Department of Veterans Affairs

PACT:

Patient Aligned Care Team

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Acknowledgements

Not applicable.

Funding

This work was supported by the Department of Veterans Affairs (VA), Health Services Research & Development Service (HSRD), Precision Monitoring to Transform Care (PRISM) Quality Enhancement Research Initiative (QUERI) (QUE 15–280). Support for VA/Centers for Medicare and Medicaid Service (CMS) data is provided by the VA Information Resource Center (SDR 02–237 and 98–004). The funding agencies had no role in the design of the study, data collection, analysis, interpretation, or in the writing of this manuscript.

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Authors and Affiliations

Authors

Contributions

All authors participated in the revision of the manuscript and read and approved the final manuscript. DMB: obtained funding and was responsible for the design and conduct of the study including data collection, data analysis, interpretation of the results, and drafting and revising the manuscript. LJM: instrumental in data collection, data analysis, and interpretation of the results, and drafting and revising the manuscript. AJP, YZ: instrumental in the development of the analysis plan, in the conduct of the data analysis, in the interpretation of the results, and revising the manuscript.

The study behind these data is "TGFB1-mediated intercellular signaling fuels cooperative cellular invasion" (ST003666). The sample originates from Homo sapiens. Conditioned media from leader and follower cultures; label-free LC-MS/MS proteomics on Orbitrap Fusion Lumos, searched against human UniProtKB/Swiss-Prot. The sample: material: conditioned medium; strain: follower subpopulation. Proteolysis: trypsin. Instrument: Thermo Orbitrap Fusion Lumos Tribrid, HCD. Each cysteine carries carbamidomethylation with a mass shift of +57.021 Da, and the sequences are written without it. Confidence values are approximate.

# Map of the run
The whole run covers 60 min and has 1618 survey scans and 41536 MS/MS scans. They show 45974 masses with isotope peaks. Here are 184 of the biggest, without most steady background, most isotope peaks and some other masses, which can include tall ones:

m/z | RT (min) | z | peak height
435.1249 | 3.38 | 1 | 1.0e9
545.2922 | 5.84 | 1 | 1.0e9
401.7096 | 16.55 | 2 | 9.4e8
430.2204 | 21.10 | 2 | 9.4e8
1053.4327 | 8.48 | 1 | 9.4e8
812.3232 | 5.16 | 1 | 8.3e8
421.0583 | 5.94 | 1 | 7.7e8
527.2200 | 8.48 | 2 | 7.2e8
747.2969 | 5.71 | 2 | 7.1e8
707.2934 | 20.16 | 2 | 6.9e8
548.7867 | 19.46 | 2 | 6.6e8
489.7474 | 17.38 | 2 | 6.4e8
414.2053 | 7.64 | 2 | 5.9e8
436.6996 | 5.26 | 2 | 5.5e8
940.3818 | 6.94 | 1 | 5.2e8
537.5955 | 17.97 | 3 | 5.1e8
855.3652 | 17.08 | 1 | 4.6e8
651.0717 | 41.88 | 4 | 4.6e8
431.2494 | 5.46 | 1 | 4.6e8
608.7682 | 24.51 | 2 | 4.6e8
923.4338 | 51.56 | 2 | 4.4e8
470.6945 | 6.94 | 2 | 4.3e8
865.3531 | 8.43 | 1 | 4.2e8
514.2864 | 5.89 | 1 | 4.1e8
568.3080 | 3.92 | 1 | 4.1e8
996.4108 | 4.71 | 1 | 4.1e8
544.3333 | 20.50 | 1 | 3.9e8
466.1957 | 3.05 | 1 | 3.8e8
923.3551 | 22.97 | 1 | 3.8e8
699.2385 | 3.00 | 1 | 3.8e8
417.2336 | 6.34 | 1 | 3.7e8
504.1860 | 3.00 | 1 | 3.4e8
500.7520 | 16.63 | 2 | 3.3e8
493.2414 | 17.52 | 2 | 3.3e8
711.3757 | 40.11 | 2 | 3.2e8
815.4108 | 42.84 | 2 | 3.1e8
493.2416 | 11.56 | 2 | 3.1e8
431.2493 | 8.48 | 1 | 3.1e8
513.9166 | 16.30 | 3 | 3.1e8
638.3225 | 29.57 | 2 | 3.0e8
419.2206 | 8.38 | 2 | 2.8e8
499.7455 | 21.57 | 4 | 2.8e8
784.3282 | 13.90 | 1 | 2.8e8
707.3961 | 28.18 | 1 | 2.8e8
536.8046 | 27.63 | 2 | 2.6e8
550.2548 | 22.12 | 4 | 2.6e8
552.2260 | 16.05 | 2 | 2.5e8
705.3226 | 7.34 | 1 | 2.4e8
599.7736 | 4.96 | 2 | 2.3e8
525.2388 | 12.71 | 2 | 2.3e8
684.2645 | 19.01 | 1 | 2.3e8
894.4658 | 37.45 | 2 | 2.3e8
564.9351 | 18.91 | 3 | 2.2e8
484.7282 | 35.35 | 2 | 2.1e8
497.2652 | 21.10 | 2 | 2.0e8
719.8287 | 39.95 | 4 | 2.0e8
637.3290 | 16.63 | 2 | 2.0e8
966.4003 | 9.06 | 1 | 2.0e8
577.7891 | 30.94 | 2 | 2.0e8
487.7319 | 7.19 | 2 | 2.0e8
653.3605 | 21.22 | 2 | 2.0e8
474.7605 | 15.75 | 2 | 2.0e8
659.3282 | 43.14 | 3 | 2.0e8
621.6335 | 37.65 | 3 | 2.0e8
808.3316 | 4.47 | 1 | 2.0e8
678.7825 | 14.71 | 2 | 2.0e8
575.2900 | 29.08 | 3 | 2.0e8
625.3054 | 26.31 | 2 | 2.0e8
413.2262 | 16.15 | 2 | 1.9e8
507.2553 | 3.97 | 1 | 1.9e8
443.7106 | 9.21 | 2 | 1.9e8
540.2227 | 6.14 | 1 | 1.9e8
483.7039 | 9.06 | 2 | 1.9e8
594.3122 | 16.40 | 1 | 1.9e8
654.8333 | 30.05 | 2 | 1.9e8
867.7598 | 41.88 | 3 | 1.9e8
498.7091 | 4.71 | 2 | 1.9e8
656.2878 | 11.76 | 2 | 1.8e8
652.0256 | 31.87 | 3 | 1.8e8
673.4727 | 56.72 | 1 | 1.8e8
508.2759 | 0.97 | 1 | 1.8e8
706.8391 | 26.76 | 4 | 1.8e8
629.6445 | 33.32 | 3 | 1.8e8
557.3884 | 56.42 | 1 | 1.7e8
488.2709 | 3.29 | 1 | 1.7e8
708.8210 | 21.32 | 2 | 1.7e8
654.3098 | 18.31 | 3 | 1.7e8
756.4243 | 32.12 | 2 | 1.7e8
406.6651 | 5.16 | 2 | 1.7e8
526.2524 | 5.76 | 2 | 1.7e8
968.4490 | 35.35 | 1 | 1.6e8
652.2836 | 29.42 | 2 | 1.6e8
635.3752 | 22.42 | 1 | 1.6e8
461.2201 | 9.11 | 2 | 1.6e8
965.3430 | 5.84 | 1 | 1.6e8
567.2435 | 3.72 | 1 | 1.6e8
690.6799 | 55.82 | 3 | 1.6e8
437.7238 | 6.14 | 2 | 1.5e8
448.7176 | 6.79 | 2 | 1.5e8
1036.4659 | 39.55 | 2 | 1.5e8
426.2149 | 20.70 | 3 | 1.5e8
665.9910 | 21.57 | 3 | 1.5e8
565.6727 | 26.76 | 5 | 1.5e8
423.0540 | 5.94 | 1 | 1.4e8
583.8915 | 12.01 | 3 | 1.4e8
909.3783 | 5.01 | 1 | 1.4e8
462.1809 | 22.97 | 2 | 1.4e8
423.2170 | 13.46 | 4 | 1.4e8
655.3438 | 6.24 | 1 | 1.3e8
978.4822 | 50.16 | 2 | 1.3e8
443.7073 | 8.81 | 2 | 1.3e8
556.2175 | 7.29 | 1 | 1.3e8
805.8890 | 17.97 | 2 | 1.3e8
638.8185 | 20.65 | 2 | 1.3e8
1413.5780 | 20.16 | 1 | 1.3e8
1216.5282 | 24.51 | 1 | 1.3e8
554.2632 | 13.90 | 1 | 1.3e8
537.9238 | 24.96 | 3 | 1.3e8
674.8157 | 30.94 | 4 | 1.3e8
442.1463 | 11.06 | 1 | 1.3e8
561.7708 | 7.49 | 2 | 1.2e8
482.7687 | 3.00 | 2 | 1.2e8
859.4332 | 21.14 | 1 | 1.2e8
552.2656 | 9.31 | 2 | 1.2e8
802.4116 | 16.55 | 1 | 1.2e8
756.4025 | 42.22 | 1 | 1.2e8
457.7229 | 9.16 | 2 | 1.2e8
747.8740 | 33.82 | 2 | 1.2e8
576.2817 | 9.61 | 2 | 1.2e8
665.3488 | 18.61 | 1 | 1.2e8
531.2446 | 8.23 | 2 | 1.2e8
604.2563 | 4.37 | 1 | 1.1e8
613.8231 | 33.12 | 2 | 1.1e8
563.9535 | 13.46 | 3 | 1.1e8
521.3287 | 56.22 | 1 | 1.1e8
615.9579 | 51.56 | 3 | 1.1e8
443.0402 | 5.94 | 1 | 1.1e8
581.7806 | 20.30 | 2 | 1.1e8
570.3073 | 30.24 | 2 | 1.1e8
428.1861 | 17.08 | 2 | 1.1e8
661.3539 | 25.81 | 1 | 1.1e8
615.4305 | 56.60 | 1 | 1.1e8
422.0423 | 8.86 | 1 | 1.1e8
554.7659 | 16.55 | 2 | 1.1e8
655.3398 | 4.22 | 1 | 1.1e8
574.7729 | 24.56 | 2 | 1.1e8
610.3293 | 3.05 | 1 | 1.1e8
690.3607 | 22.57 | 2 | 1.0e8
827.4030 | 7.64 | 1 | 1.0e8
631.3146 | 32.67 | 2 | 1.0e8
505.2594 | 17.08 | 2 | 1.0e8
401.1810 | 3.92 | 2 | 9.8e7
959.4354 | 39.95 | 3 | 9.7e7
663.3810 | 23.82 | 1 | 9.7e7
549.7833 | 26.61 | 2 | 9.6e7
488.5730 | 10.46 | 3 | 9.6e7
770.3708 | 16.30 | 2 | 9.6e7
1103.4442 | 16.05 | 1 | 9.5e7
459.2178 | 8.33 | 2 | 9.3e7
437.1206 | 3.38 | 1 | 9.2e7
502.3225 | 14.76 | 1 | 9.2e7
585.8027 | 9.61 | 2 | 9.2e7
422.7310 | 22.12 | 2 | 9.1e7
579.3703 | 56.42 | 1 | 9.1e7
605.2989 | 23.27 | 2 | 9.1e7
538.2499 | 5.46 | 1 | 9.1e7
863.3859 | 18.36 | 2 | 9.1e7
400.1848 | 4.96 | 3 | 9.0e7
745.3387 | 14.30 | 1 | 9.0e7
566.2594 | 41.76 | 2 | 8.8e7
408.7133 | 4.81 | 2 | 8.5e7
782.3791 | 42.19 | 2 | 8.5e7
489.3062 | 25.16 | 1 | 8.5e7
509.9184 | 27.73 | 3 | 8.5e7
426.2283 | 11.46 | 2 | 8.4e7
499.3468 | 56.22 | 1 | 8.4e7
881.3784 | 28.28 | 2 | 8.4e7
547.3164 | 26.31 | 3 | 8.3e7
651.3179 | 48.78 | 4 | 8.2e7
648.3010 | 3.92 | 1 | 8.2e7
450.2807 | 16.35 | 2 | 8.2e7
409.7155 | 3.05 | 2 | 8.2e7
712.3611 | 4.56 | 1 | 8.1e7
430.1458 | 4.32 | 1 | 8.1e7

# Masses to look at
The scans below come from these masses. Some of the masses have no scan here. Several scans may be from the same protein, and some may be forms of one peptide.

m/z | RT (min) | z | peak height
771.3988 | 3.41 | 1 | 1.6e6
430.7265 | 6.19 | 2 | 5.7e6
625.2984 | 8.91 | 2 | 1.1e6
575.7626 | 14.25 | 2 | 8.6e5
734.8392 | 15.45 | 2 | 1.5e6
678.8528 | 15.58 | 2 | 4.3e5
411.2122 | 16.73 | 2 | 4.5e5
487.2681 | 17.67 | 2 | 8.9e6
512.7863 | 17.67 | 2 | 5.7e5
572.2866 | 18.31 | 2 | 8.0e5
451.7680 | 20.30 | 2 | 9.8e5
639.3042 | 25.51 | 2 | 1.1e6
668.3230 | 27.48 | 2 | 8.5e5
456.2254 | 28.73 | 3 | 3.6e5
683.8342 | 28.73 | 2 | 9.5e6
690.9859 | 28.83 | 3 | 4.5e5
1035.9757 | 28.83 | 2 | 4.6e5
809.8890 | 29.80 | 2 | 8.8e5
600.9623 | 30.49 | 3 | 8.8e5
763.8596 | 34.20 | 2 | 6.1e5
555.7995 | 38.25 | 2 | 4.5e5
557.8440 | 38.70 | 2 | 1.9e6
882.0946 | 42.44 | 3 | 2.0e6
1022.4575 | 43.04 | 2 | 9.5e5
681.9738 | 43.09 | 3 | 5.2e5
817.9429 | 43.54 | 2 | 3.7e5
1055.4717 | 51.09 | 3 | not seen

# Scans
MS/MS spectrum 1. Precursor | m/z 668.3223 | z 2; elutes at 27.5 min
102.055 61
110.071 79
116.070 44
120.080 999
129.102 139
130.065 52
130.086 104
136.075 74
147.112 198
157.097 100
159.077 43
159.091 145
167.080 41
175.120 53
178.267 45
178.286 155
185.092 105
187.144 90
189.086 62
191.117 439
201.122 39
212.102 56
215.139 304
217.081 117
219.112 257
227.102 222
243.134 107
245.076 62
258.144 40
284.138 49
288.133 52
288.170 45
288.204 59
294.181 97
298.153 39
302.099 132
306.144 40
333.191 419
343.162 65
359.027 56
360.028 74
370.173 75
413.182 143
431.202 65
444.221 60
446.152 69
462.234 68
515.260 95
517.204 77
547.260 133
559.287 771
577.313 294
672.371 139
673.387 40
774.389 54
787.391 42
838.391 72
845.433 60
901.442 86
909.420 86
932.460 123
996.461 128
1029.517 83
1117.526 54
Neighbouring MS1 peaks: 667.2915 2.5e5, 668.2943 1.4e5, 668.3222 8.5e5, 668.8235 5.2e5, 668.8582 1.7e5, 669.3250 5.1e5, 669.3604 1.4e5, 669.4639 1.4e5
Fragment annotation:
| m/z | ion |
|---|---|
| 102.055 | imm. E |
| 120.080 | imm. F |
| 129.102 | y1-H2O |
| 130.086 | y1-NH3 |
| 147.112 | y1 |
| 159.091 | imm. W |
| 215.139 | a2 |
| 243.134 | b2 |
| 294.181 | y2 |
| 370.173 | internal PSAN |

Corresponding author

Correspondence to Laura J. Myers.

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Ethics approval and consent to participate

This study received human subjects approval from the Indiana University School of Medicine Institutional Review Board (IRB) and the Richard L. Roudebush VA Medical Center Research and Development (R&D) committee. The Indiana University School of Medicine IRB approved a waiver of informed consent given the retrospective cohort design. All study activities and research methods were performed in accordance with the relevant guidelines and regulations.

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The authors have no competing interests to disclose.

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Myers, L.J., Perkins, A.J., Zhang, Y. et al. Identifying transient ischemic attack (TIA) patients at high-risk of adverse outcomes: development and validation of an approach using electronic health record data. BMC Neurol 22, 256 (2022). https://doi.org/10.1186/s12883-022-02776-1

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Keywords

  • Cerebrovascular disease
  • Transient ischemic attack
  • Risk stratification
  • Outcomes